SWV manages each Virtual Software Package (VSP) as a distinct entity. When they are activated, VSPs are like layers over the base Windows operating system. The VSPs make the system appear to contain the aggregate contents of the base operating system plus the active VSPs.
When a VSP is imported onto a computer, the contents of the VSP (both files and registry settings) are placed in a folder in a special protected SWV area on the hard dive. The area is often referred to as the SWV redirection area.
When a VSP is imported on a client computer, the contents of the VSP are placed in the redirected folder, such as C:\fslrdr\1. When the VSP is activated on a client computer, the contents of the VSP are made available to the user. The files and settings appear to the user in the location they would be in if the application had been installed on the computer.
Example: You have a VSP for Mozilla Firefox. When the Firefox VSP is activated, all the contents of the VSP are "layered" over the base file system and registry. The layering is what makes it visible to the user. The user then sees its appropriate folders, files, registry settings, and shortcuts. When the contents are made visible, they are not displayed in the hidden area. Instead they are displayed in the locations that the user would see them had Firefox been installed on the computer. Example: Even though the Firefox application file may physically be located at
Workspace Virtualization accomplishes the visibility by using a filter that intercepts requests to the file system and registry. SWV redirects requests to the active VSPs. Workspace Virtualization uses the SWV File System Filter Driver to aggregate the real and the virtual file systems into a single view for the user.
This process is displayed in the following figure:
The file system display in the lower left represents the "base" environment - Windows operating system files, data, and applications that were installed conventionally.
The file system display in the lower right represents virtualized data that is stored in the isolated, hidden redirection area.
The file system display at the top represents what the system, applications, and users see.
The SWV filter driver presents an aggregate view of the real file system and the layered virtual file system and registry. Gold represents data from the real file system. Blue represents data from a layer in the virtual file system. When an application or Windows requests a file, the request goes through the filter driver. The filter driver determines whether the request should be passed through to the real file system or redirected to a layer in the virtual file system.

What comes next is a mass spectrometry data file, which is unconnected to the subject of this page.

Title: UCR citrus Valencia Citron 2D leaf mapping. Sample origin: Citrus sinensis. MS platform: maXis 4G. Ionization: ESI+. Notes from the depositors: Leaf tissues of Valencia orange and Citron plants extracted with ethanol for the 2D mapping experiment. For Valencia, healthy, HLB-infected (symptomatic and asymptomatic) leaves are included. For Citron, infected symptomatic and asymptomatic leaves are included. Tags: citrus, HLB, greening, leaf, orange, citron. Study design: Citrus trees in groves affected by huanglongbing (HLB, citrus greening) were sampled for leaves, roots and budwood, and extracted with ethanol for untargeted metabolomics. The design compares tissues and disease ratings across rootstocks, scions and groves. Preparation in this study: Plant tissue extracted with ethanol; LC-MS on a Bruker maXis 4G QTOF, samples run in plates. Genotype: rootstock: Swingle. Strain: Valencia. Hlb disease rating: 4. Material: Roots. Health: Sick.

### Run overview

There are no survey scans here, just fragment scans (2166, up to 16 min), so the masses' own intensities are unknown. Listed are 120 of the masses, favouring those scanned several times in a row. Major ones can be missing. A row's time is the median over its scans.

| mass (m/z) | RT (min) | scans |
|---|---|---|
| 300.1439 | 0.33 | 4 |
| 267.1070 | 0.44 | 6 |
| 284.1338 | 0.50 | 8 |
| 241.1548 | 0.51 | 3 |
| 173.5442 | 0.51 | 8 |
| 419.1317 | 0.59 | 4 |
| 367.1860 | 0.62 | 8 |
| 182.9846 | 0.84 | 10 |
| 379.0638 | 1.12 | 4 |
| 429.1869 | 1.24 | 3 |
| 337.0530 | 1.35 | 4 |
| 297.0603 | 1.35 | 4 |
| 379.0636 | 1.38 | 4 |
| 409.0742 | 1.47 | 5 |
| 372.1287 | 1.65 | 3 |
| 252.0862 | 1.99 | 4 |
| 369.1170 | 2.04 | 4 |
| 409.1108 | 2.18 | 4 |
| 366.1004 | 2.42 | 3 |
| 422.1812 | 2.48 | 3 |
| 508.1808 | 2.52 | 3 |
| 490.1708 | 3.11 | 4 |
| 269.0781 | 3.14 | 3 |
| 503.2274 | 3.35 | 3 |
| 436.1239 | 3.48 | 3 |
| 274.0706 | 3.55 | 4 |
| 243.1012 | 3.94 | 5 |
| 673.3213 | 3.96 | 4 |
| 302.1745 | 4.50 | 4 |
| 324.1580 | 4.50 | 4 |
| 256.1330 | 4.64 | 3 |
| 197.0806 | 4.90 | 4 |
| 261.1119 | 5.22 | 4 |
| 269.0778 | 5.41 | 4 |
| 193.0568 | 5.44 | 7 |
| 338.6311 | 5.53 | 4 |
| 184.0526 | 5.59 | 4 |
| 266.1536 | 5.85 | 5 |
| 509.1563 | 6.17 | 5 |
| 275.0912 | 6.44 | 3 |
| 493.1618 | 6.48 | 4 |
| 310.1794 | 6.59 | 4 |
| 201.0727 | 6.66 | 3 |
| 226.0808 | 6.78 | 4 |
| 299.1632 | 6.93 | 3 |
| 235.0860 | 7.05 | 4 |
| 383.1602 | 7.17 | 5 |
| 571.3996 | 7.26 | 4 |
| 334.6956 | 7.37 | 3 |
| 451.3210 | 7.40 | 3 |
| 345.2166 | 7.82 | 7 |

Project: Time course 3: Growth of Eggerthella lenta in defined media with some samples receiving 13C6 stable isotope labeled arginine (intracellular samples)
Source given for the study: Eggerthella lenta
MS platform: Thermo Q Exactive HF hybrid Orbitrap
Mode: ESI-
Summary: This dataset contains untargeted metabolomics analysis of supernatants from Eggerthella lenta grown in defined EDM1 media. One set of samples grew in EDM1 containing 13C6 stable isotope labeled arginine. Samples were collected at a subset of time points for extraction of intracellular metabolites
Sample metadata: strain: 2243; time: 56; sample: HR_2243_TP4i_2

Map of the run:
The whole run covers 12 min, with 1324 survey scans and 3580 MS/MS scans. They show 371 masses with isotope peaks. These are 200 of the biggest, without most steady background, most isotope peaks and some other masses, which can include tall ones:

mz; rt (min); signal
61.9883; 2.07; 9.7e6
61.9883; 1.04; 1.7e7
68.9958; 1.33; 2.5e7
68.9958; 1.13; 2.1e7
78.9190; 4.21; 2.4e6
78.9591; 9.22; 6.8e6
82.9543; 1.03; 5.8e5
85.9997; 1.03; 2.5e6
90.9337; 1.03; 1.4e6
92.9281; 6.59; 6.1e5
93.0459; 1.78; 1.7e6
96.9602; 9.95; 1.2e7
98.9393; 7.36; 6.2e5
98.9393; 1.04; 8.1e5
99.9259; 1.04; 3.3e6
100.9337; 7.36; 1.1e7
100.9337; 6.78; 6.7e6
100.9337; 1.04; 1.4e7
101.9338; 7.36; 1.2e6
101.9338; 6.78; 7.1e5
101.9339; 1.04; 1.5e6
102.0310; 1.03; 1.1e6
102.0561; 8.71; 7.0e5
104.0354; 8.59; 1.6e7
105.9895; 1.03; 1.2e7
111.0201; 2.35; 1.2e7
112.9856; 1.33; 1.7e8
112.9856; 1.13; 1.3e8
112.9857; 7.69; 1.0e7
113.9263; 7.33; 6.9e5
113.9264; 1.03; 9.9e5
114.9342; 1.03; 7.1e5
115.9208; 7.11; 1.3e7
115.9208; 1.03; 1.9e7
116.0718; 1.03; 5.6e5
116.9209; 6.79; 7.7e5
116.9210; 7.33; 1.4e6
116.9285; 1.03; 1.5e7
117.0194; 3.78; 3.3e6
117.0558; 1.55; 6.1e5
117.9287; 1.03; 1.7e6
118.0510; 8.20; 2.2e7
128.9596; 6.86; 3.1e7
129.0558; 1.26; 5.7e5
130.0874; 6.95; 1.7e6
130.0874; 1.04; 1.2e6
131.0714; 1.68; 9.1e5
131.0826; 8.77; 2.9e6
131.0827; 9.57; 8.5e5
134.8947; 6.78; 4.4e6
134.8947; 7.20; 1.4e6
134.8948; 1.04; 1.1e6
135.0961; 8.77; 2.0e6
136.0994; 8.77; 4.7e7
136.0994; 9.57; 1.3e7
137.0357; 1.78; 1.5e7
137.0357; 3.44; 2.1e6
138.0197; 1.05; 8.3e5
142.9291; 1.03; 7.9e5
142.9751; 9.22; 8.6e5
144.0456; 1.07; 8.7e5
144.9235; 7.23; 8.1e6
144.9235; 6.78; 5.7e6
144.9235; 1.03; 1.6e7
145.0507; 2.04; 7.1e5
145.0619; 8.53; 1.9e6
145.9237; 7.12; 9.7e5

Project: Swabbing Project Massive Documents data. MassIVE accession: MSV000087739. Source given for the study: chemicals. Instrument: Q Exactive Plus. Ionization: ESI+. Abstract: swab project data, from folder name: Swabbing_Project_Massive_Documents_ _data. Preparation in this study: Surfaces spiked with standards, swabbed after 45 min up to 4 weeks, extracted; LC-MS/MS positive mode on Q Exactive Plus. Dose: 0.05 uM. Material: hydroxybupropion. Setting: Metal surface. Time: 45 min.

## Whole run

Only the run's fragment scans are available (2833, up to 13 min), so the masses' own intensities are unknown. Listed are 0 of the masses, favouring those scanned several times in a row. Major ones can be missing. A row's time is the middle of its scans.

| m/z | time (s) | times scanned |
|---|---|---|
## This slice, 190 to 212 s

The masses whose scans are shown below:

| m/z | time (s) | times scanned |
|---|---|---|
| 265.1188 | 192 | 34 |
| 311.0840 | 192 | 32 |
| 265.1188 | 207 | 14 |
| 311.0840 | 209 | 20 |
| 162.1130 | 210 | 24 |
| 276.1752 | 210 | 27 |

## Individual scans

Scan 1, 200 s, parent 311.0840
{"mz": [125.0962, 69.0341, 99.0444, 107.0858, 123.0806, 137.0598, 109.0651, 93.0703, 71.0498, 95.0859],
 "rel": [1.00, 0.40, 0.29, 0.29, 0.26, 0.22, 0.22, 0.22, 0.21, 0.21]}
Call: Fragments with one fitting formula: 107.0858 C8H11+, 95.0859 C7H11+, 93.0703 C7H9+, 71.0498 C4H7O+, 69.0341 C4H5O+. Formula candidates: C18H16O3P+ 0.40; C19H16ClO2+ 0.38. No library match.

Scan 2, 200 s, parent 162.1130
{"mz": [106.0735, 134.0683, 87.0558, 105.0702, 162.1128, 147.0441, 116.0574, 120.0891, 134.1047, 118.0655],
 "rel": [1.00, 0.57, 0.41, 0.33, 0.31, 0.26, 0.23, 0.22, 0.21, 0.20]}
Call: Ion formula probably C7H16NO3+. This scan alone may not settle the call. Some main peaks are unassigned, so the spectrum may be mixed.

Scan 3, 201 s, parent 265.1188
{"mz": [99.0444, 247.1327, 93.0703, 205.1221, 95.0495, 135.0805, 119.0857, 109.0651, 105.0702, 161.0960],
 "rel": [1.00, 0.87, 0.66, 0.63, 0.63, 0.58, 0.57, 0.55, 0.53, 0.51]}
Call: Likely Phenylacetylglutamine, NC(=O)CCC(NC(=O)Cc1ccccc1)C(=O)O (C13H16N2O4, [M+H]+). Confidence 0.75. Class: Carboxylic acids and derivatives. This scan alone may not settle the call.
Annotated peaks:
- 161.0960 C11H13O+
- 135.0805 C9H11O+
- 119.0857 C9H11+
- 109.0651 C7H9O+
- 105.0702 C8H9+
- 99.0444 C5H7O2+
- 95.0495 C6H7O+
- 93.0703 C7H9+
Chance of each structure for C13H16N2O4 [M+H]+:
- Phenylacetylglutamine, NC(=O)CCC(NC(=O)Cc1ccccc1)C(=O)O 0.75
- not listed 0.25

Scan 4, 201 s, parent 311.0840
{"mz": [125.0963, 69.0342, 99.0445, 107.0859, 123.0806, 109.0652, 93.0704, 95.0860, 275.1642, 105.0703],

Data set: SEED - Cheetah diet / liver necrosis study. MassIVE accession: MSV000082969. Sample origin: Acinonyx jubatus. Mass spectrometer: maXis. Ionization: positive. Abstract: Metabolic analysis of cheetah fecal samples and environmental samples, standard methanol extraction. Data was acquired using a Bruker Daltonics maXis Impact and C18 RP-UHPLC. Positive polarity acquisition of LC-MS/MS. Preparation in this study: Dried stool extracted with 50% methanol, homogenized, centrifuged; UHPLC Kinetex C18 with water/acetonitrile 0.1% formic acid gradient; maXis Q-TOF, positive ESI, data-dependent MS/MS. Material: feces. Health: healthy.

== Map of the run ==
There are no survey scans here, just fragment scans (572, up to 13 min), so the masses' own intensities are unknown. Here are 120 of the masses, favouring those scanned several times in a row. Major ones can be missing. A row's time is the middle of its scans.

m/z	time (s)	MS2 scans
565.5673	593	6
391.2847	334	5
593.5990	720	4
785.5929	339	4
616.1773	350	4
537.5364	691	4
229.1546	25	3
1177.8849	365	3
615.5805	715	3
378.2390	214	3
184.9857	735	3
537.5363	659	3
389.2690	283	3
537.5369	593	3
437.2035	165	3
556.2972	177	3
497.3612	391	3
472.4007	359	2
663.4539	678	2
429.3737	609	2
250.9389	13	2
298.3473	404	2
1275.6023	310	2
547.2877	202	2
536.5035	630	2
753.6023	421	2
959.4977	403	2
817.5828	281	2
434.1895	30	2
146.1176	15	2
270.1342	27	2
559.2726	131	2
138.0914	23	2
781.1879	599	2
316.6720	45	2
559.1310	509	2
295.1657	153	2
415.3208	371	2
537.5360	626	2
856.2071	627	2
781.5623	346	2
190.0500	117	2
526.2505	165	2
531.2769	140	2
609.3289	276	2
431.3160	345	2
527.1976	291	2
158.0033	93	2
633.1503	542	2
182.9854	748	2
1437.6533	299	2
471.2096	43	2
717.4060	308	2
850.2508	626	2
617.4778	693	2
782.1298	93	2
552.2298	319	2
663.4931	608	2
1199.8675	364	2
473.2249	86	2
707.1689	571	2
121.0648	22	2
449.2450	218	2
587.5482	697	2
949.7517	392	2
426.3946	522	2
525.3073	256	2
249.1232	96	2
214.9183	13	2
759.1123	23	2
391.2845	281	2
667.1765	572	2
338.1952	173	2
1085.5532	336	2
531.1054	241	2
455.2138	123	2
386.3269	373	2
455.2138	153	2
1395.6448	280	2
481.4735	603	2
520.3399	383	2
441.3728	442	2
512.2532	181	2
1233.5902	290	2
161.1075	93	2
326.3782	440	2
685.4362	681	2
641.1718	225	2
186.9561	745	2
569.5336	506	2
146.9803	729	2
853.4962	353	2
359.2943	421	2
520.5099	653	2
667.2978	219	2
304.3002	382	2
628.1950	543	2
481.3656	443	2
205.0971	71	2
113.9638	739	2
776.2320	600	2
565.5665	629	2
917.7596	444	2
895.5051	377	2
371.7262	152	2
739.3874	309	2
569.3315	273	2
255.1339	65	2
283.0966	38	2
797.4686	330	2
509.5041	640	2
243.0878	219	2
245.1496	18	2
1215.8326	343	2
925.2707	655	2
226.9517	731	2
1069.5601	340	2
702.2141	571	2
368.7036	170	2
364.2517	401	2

If the file is in the real file system the request proceeds normally. If the filter driver determined that the file is in a layer in the virtual file system, the request is redirected to the layer files. In both cases, the application performs a normal file open request. The application has no idea that the filter driver is even there or what it does.
With redirection, SWV can maintain discrete settings and file versions for different applications on a single system. By working with VSPs, a required version of a file is never overwritten. The fact that it is never overwritten is particularly important when you work with dynamic link libraries (DLL). Incompatible .DLL files are known to cause application instability. By using applications within VSP, you can ensure that applications use their own sets of .DLL files. When applications use their own sets of .DDL files, they do not interfere with the rest of the operating system or other applications running at the same time.
Redirection extends not only to files that relate to applications, but also to registry settings and data files.